What got customers excited earlier this week at CUE 2011 (Lawson’s annual Customer User Event)? The announcement that seemed to cause the biggest stir amongst the M3 customers was Lawson Mashup Designer. It is a new tool that helps Lawson customers build their own composite applications from multiple data sources, on-screen views and business intelligence reports – all without having to write software code. Only having one (quite full and busy) day at CUE this year, I didn’t have a chance to see all I wanted to see. So for now this will be some initial observations, with more to follow.
Lawson Mashup Designer is based on Lawson Smart Office (LSO), which was released back in March 2008. The original goal of LSO was along the same lines of thought as Mashup Designer is today. It was meant to be an intuitive, personalized user interface that allows users to directly access Lawson and Microsoft applications and update data pervasively and instantly across the applications. But while the emphasis of LSO initially was on those Microsoft productivity tools such as Microsoft Excel, Outlook, Word and PowerPoint, Mashup Designer builds upon LSO and extends beyond the realm of Microsoft and has customers fired up about the possibilities. In fact in talking with the COO and CFO of JR Watkins, a Lawson M3 customer, the pair commented that Mashups were “what lit our fire. We can definitely visualize how they could be used in our environment.”
Matthew Allbee, product management director for Lawson describes Lawson Mashup Designer as, “a new way for our customers to build better applications that they can use every day. By combining forms, process flows, data views, reports and business intelligence content into a single user-created application, we're now offering a new level of user customization. But most important, this does not require advanced programming skills. Instead, people who use Lawson every day can quickly start to create their own task- or process-specific applications."
But the keyword here might be “advanced” programming skills. While the intent is to be a tool for line of business versus IT, it is primarily for Lawson power users, system administrators and programmers, not your casual user or users that spend their entire time performing one specific function using M3.
LSO, being the foundation for Mashup Designer, is a prerequisite. Although the Mashup Designer is only available with M3, Lawson also plans to make it available for S3. In the meantime, for a limited time (until the end of August) LSO is available at no charge to any S3 customer with Lawson System Foundation (LSF). Those that take the deal do have to pay maintenance on LSO. For those S3 customers that have already purchased LSO – contact your customer service rep. Sounds like you could get some added incentives.
Details aside, what struck me first and foremost about Lawson Mashup Designer was the similarity in concept to Infor’s recently announced Infor Workspace. This is particularly relevant if in fact the proposed acquisition of Lawson by Infor goes through. You’ve got two companies thinking very much along the same lines in terms of a role based user experience that blurs the boundaries between disparate enterprise applications and web-based tools and applications. It would be great to see this kind of synergy accelerate the feature/function and technology innovation that the combined company could deliver to its customers.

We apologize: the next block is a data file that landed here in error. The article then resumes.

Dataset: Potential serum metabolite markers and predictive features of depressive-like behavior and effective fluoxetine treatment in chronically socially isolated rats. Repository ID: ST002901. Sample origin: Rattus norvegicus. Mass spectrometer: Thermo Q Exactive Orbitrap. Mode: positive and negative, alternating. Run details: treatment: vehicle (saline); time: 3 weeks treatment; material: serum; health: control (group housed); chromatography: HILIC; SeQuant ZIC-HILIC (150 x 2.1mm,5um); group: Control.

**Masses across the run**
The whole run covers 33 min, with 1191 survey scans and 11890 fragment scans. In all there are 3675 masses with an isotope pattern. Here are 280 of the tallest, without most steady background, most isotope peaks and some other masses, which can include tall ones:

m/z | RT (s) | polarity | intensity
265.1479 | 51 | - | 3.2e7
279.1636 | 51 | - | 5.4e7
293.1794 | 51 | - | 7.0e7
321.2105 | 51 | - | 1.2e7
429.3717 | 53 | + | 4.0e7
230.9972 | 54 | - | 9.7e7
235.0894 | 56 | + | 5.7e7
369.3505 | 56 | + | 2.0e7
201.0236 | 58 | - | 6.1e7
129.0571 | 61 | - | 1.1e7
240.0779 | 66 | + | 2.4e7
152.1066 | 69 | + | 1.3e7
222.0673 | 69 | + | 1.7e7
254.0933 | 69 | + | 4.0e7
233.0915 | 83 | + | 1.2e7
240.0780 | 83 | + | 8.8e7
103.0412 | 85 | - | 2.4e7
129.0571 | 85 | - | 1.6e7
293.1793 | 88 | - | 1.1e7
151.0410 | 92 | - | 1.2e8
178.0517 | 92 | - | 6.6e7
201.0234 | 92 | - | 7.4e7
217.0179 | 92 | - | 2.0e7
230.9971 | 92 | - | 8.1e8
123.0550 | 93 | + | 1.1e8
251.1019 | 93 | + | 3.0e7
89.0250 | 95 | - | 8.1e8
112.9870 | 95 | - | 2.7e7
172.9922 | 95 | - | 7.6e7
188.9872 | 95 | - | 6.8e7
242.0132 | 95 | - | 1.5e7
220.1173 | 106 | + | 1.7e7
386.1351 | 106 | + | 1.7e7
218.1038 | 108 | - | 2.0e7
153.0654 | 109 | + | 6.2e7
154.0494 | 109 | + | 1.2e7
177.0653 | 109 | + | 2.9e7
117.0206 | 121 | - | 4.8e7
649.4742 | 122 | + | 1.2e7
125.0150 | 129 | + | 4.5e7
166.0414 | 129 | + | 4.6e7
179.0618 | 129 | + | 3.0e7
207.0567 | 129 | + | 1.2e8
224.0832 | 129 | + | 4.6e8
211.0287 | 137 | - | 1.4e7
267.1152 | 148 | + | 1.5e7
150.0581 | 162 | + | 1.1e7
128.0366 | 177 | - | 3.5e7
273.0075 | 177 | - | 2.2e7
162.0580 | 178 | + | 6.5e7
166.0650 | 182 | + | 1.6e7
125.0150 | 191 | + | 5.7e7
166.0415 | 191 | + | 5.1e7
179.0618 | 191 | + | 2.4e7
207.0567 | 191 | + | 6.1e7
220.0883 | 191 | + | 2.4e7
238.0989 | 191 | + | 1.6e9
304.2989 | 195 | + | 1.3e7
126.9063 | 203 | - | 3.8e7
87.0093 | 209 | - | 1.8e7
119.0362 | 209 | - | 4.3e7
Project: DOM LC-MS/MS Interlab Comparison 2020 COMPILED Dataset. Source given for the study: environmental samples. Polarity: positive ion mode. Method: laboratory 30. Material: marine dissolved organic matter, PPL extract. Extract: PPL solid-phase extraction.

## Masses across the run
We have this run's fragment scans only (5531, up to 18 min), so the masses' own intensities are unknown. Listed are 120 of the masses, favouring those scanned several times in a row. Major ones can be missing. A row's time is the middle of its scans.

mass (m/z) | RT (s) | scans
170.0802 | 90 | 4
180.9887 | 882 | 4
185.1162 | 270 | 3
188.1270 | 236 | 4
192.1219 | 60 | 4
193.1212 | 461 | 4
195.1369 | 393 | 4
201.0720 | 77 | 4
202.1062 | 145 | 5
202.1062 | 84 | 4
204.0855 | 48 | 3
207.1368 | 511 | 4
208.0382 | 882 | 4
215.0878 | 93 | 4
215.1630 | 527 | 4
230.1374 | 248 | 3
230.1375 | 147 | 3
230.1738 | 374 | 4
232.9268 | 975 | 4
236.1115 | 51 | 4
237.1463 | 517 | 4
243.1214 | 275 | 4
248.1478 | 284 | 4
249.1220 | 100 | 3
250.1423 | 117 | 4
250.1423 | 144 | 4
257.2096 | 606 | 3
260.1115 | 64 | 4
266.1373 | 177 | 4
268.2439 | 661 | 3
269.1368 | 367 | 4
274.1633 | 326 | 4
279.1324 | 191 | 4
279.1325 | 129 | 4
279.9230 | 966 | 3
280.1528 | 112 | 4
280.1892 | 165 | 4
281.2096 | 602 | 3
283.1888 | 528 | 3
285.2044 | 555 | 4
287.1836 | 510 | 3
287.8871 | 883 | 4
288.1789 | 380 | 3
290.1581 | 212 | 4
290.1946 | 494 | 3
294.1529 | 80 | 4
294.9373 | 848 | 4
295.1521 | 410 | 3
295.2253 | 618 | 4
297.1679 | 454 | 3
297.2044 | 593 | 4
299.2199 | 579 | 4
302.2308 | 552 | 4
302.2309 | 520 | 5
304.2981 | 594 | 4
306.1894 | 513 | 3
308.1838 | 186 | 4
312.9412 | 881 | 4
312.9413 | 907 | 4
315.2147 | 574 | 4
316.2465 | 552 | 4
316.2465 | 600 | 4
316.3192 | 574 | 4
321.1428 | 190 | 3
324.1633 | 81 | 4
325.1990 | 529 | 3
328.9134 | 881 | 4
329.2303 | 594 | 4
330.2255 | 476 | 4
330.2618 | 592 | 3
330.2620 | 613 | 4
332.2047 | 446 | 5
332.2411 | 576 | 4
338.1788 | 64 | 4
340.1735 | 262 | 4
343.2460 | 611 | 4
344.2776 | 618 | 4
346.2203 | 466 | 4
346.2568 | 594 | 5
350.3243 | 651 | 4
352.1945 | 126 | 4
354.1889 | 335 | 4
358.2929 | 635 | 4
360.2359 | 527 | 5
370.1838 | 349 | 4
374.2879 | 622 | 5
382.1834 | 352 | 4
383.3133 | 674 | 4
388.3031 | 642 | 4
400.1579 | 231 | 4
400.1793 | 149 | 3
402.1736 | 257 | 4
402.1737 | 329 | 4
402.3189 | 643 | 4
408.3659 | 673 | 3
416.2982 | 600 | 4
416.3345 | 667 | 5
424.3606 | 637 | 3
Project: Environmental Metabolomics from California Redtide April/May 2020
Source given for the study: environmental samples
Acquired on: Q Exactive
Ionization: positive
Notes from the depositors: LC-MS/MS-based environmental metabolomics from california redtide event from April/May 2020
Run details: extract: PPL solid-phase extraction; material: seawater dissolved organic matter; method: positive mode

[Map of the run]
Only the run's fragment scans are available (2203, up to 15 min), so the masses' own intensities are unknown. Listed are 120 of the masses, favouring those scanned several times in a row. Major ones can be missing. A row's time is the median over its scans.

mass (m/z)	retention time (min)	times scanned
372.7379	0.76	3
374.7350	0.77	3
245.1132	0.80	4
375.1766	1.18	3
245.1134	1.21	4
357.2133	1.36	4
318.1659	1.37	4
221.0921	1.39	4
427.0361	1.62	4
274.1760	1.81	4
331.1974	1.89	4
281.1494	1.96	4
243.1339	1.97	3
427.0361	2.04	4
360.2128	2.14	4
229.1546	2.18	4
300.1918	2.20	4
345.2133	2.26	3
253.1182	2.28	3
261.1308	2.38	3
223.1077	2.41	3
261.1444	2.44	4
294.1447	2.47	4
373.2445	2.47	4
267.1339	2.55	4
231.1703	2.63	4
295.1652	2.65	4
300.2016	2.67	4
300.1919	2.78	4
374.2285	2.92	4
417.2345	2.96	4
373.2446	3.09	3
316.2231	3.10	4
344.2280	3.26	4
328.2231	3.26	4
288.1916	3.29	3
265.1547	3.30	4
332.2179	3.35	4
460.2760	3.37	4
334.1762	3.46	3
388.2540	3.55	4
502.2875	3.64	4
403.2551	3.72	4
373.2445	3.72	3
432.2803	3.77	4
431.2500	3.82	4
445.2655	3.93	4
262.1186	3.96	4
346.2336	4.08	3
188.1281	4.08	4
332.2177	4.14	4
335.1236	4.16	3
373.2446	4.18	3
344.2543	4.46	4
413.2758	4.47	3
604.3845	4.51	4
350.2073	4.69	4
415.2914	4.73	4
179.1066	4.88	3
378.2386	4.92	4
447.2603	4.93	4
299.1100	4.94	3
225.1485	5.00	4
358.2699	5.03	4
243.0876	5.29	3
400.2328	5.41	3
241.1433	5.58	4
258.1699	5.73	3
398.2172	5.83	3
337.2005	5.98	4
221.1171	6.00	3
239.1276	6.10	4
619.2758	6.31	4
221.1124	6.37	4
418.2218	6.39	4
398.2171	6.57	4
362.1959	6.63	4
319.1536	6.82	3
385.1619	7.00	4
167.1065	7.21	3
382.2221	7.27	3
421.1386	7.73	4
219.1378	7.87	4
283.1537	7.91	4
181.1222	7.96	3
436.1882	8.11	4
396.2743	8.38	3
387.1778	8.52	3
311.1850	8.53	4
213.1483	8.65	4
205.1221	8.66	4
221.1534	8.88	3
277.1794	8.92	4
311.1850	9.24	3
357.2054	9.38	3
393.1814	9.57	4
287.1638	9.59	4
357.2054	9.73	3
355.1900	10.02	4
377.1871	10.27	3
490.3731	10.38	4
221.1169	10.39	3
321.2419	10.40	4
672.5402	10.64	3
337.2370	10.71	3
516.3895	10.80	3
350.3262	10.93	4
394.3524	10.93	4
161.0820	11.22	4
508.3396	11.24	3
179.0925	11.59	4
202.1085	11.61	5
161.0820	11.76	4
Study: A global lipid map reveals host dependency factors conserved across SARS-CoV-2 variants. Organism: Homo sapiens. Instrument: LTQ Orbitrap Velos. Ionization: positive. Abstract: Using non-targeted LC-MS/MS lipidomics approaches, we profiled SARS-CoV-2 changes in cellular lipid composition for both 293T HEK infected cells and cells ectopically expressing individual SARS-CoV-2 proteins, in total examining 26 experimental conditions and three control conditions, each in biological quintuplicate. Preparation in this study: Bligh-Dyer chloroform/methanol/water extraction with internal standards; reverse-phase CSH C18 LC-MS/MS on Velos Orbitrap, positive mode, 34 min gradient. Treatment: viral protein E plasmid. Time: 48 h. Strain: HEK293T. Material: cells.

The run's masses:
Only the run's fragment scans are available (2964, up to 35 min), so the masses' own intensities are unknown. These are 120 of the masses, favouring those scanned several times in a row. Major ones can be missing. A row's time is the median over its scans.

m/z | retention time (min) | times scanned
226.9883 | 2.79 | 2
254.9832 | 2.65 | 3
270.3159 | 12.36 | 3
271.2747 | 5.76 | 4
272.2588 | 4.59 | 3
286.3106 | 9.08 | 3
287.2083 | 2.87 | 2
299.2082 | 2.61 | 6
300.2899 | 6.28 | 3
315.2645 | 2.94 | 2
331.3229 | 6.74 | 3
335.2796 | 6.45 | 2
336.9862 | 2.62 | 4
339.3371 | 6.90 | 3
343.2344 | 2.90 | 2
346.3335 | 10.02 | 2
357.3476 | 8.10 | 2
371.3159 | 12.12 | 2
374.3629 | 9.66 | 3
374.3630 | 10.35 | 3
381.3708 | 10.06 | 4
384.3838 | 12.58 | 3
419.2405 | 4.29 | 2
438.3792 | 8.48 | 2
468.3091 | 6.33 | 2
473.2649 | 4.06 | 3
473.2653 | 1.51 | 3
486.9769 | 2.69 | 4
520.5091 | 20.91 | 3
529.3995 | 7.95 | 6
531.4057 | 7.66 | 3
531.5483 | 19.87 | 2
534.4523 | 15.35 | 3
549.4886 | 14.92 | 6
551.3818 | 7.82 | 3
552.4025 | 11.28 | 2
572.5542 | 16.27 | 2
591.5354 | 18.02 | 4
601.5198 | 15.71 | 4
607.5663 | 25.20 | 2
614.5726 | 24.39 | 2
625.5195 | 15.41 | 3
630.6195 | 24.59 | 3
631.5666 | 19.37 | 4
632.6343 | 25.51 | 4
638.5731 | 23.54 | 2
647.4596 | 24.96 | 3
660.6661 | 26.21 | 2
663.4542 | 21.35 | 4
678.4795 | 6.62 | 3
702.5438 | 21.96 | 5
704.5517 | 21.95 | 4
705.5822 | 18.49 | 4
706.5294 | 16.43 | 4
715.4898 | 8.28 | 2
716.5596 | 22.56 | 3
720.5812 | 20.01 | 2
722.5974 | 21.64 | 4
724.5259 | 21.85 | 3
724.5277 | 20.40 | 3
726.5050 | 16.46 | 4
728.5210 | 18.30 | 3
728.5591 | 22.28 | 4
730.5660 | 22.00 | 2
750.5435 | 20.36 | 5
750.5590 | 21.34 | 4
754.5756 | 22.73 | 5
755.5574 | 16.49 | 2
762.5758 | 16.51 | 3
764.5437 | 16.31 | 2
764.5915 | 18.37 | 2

Tuesday, April 5, 2011
Yesterday Epicor announced it had agreed to be acquired by Apax Partners. While I am not personally familiar with Apax, its website tells me it is an independent global private equity advisory firm and holding company for the worldwide Apax partnership which is the lead investment adviser to the most recent Apax Funds. Apax Funds buy both majority and minority stakes in large companies that have strong, established market positions and the potential to expand. It has a strong heritage of technology investment.
At the same time, it was announced that Apax would also acquire Activant Solutions and merge the two companies. The combined entity will operate under the name of Epicor Software Corporation and become a privately held company. Of course it is too early to tell exactly how the merger will be executed, but Epicor itself has a history of acquisition and is the only ERP company that has grown through acquisition and successfully executed a product convergence/consolidation strategy. Epicor 9, released in December 2009, is built on Epicor Internet Component Environment (ICE) 2.0, a second-generation Service-Oriented Architecture (SOA) and Web 2.0 technologies and is generally recognized for its visionary architecture. But just as importantly, Epicor 9 merges capabilities of nine different products (hence the “9” in the name). If Epicor remains true to past strategies, I would expect it to treat the Activant products similarly.
But then again….maybe not. Activant serves some very specific vertical industries including:
· automotive aftermarket
· hardware and home centers
· heavy duty truck and trailer
· lawn, garden and nursery
· lumber and building materials
· painting and decorating
· pharmacy retail
· specialty retail